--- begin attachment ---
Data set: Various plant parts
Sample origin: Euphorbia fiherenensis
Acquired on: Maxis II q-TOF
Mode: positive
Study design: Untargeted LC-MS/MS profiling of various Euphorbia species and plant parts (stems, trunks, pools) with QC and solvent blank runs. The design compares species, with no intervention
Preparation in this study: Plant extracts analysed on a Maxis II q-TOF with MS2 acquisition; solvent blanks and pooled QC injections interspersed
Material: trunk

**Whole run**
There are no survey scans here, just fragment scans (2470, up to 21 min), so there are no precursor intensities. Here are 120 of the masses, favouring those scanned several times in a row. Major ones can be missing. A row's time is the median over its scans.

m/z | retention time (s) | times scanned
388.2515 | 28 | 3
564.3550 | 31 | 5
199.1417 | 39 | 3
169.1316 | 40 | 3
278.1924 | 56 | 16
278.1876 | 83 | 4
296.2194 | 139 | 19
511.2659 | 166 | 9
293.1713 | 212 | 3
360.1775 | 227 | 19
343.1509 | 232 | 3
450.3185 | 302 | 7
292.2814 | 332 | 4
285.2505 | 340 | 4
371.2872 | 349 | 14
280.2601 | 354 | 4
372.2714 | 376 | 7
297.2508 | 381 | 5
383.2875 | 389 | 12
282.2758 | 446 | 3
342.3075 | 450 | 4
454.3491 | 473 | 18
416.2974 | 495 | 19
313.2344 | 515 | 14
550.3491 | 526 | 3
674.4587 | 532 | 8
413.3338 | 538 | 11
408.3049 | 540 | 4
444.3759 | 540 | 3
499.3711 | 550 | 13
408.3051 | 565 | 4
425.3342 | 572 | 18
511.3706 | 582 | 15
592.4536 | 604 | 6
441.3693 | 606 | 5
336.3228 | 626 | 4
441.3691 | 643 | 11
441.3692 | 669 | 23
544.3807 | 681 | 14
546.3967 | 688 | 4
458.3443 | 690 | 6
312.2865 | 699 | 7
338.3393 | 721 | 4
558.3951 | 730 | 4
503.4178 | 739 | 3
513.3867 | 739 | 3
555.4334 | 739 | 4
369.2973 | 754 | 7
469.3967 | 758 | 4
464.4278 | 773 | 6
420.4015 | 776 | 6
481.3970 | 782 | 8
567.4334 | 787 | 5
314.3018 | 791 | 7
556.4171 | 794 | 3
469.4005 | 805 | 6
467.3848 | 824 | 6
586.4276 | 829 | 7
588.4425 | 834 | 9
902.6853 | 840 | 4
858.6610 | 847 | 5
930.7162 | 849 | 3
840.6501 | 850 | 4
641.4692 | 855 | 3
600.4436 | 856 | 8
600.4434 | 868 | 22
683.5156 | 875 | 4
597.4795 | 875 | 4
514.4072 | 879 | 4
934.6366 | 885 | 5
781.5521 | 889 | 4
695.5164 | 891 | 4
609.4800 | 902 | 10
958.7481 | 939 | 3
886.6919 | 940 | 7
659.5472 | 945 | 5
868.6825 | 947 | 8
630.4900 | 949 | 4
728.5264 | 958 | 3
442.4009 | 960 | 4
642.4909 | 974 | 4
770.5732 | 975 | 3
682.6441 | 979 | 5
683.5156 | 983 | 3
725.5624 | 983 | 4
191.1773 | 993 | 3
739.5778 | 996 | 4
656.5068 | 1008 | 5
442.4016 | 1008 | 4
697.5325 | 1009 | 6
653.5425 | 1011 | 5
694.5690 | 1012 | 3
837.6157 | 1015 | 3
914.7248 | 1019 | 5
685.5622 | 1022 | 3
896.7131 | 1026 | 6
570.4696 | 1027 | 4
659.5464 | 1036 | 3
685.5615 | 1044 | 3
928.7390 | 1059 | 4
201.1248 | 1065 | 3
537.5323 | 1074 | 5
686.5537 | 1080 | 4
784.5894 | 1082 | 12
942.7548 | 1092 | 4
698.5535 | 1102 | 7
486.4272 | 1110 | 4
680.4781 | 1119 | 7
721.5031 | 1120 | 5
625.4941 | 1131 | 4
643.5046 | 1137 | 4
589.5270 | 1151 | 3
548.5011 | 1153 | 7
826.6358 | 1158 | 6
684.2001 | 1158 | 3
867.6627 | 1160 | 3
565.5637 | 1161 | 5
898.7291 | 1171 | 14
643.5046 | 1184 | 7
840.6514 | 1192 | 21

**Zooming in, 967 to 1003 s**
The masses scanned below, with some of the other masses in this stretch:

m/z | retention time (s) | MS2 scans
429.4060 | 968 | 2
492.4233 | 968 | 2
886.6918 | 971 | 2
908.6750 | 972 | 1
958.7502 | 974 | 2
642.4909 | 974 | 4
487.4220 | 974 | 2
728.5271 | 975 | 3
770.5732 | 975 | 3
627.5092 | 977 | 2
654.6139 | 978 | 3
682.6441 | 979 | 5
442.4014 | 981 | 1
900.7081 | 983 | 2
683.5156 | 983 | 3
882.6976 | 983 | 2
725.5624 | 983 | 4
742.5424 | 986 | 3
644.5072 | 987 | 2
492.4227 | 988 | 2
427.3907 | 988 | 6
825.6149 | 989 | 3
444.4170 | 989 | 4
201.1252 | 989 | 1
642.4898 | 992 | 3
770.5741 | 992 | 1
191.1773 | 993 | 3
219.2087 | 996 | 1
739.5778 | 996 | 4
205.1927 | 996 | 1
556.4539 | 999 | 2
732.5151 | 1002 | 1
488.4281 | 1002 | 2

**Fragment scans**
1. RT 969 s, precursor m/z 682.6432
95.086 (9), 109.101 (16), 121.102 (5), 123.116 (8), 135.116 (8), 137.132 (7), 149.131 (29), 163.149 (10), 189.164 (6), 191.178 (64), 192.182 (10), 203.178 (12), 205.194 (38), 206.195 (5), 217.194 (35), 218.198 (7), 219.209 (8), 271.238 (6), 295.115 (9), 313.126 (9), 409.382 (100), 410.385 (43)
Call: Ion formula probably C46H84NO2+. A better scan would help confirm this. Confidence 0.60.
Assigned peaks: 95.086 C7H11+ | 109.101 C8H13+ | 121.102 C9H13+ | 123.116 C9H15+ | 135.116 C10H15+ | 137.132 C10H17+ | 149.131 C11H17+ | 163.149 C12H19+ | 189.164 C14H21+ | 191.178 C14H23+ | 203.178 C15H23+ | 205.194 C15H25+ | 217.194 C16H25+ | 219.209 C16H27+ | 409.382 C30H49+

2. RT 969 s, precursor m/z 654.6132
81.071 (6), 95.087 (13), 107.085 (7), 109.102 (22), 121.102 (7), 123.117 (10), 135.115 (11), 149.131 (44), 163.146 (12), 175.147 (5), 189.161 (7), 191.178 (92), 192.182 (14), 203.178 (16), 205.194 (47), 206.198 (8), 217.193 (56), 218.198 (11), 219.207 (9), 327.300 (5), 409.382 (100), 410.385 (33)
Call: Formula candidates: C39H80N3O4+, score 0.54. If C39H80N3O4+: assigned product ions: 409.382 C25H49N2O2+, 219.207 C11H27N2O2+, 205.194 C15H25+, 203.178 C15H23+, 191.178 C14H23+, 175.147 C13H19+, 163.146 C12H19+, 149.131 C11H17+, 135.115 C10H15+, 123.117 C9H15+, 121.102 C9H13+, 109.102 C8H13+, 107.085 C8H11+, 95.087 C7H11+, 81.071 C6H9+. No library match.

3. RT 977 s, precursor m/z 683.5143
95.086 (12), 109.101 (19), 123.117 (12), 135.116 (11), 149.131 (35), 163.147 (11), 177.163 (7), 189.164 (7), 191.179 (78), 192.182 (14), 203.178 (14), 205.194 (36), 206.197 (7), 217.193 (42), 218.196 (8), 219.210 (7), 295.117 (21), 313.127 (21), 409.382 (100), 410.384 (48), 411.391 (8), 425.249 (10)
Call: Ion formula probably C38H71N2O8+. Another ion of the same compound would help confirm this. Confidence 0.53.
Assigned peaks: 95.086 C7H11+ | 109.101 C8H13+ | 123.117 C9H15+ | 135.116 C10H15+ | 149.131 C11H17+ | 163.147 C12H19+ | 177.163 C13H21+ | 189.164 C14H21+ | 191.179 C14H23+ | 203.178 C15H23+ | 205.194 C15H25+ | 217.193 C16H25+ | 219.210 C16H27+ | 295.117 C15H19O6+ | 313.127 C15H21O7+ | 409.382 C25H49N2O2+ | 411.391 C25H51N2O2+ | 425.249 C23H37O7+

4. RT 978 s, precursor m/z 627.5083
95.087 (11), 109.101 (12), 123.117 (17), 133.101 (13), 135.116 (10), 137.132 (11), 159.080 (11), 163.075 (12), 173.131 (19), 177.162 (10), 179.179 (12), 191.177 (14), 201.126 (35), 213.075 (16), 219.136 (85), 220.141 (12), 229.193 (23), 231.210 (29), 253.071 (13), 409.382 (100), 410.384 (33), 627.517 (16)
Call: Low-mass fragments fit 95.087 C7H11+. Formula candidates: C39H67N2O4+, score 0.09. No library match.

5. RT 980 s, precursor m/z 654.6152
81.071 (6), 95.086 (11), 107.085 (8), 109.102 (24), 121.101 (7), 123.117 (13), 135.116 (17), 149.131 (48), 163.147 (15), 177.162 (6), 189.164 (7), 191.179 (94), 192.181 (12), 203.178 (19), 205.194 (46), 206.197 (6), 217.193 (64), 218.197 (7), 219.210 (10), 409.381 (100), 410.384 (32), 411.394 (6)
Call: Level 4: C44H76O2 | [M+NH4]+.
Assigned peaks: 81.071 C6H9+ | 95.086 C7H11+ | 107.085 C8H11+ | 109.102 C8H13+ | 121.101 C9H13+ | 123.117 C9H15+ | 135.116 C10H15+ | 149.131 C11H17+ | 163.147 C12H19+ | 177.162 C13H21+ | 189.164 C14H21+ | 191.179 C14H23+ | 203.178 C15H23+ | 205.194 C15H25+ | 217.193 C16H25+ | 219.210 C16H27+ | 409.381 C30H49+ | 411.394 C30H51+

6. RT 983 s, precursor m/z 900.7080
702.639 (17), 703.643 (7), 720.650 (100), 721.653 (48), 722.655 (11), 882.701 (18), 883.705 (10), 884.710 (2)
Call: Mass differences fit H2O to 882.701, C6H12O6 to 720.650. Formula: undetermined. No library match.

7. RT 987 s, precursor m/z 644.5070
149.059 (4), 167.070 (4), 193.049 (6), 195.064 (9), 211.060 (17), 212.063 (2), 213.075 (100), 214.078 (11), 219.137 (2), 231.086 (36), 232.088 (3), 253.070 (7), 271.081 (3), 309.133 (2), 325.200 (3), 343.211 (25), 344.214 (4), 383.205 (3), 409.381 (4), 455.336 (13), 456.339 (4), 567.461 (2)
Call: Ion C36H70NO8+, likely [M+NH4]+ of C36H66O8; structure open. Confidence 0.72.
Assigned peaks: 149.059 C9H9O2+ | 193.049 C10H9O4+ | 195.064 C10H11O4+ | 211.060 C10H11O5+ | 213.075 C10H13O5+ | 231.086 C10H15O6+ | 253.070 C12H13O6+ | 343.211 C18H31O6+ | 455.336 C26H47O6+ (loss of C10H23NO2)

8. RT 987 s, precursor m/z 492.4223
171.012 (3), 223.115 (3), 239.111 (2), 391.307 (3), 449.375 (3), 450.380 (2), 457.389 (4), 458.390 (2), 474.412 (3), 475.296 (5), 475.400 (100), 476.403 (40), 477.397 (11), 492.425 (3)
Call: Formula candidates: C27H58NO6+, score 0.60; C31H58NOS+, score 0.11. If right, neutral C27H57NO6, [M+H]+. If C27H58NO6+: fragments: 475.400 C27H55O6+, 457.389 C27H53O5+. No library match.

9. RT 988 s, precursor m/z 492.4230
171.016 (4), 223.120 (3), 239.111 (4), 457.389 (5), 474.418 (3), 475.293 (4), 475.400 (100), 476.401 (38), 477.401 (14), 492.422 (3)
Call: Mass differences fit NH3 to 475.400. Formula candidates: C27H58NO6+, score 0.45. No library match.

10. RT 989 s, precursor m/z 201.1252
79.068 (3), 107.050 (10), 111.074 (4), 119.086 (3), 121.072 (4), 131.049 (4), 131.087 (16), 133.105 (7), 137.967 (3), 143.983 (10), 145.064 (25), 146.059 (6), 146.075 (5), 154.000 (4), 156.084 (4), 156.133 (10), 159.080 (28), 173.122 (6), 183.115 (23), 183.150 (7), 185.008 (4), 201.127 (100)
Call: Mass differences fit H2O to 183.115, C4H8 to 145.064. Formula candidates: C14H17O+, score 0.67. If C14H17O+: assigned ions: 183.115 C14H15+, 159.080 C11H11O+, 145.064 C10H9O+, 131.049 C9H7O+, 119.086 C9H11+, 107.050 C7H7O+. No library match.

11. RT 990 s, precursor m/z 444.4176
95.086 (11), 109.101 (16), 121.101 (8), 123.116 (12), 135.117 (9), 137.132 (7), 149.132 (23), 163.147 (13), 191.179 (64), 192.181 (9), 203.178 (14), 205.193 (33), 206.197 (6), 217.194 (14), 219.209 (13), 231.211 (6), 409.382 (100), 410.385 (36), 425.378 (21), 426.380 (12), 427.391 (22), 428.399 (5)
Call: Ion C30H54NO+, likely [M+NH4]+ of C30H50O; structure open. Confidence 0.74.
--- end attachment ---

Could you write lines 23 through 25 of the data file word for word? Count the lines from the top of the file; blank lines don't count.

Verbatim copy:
292.2814 | 332 | 4
285.2505 | 340 | 4
371.2872 | 349 | 14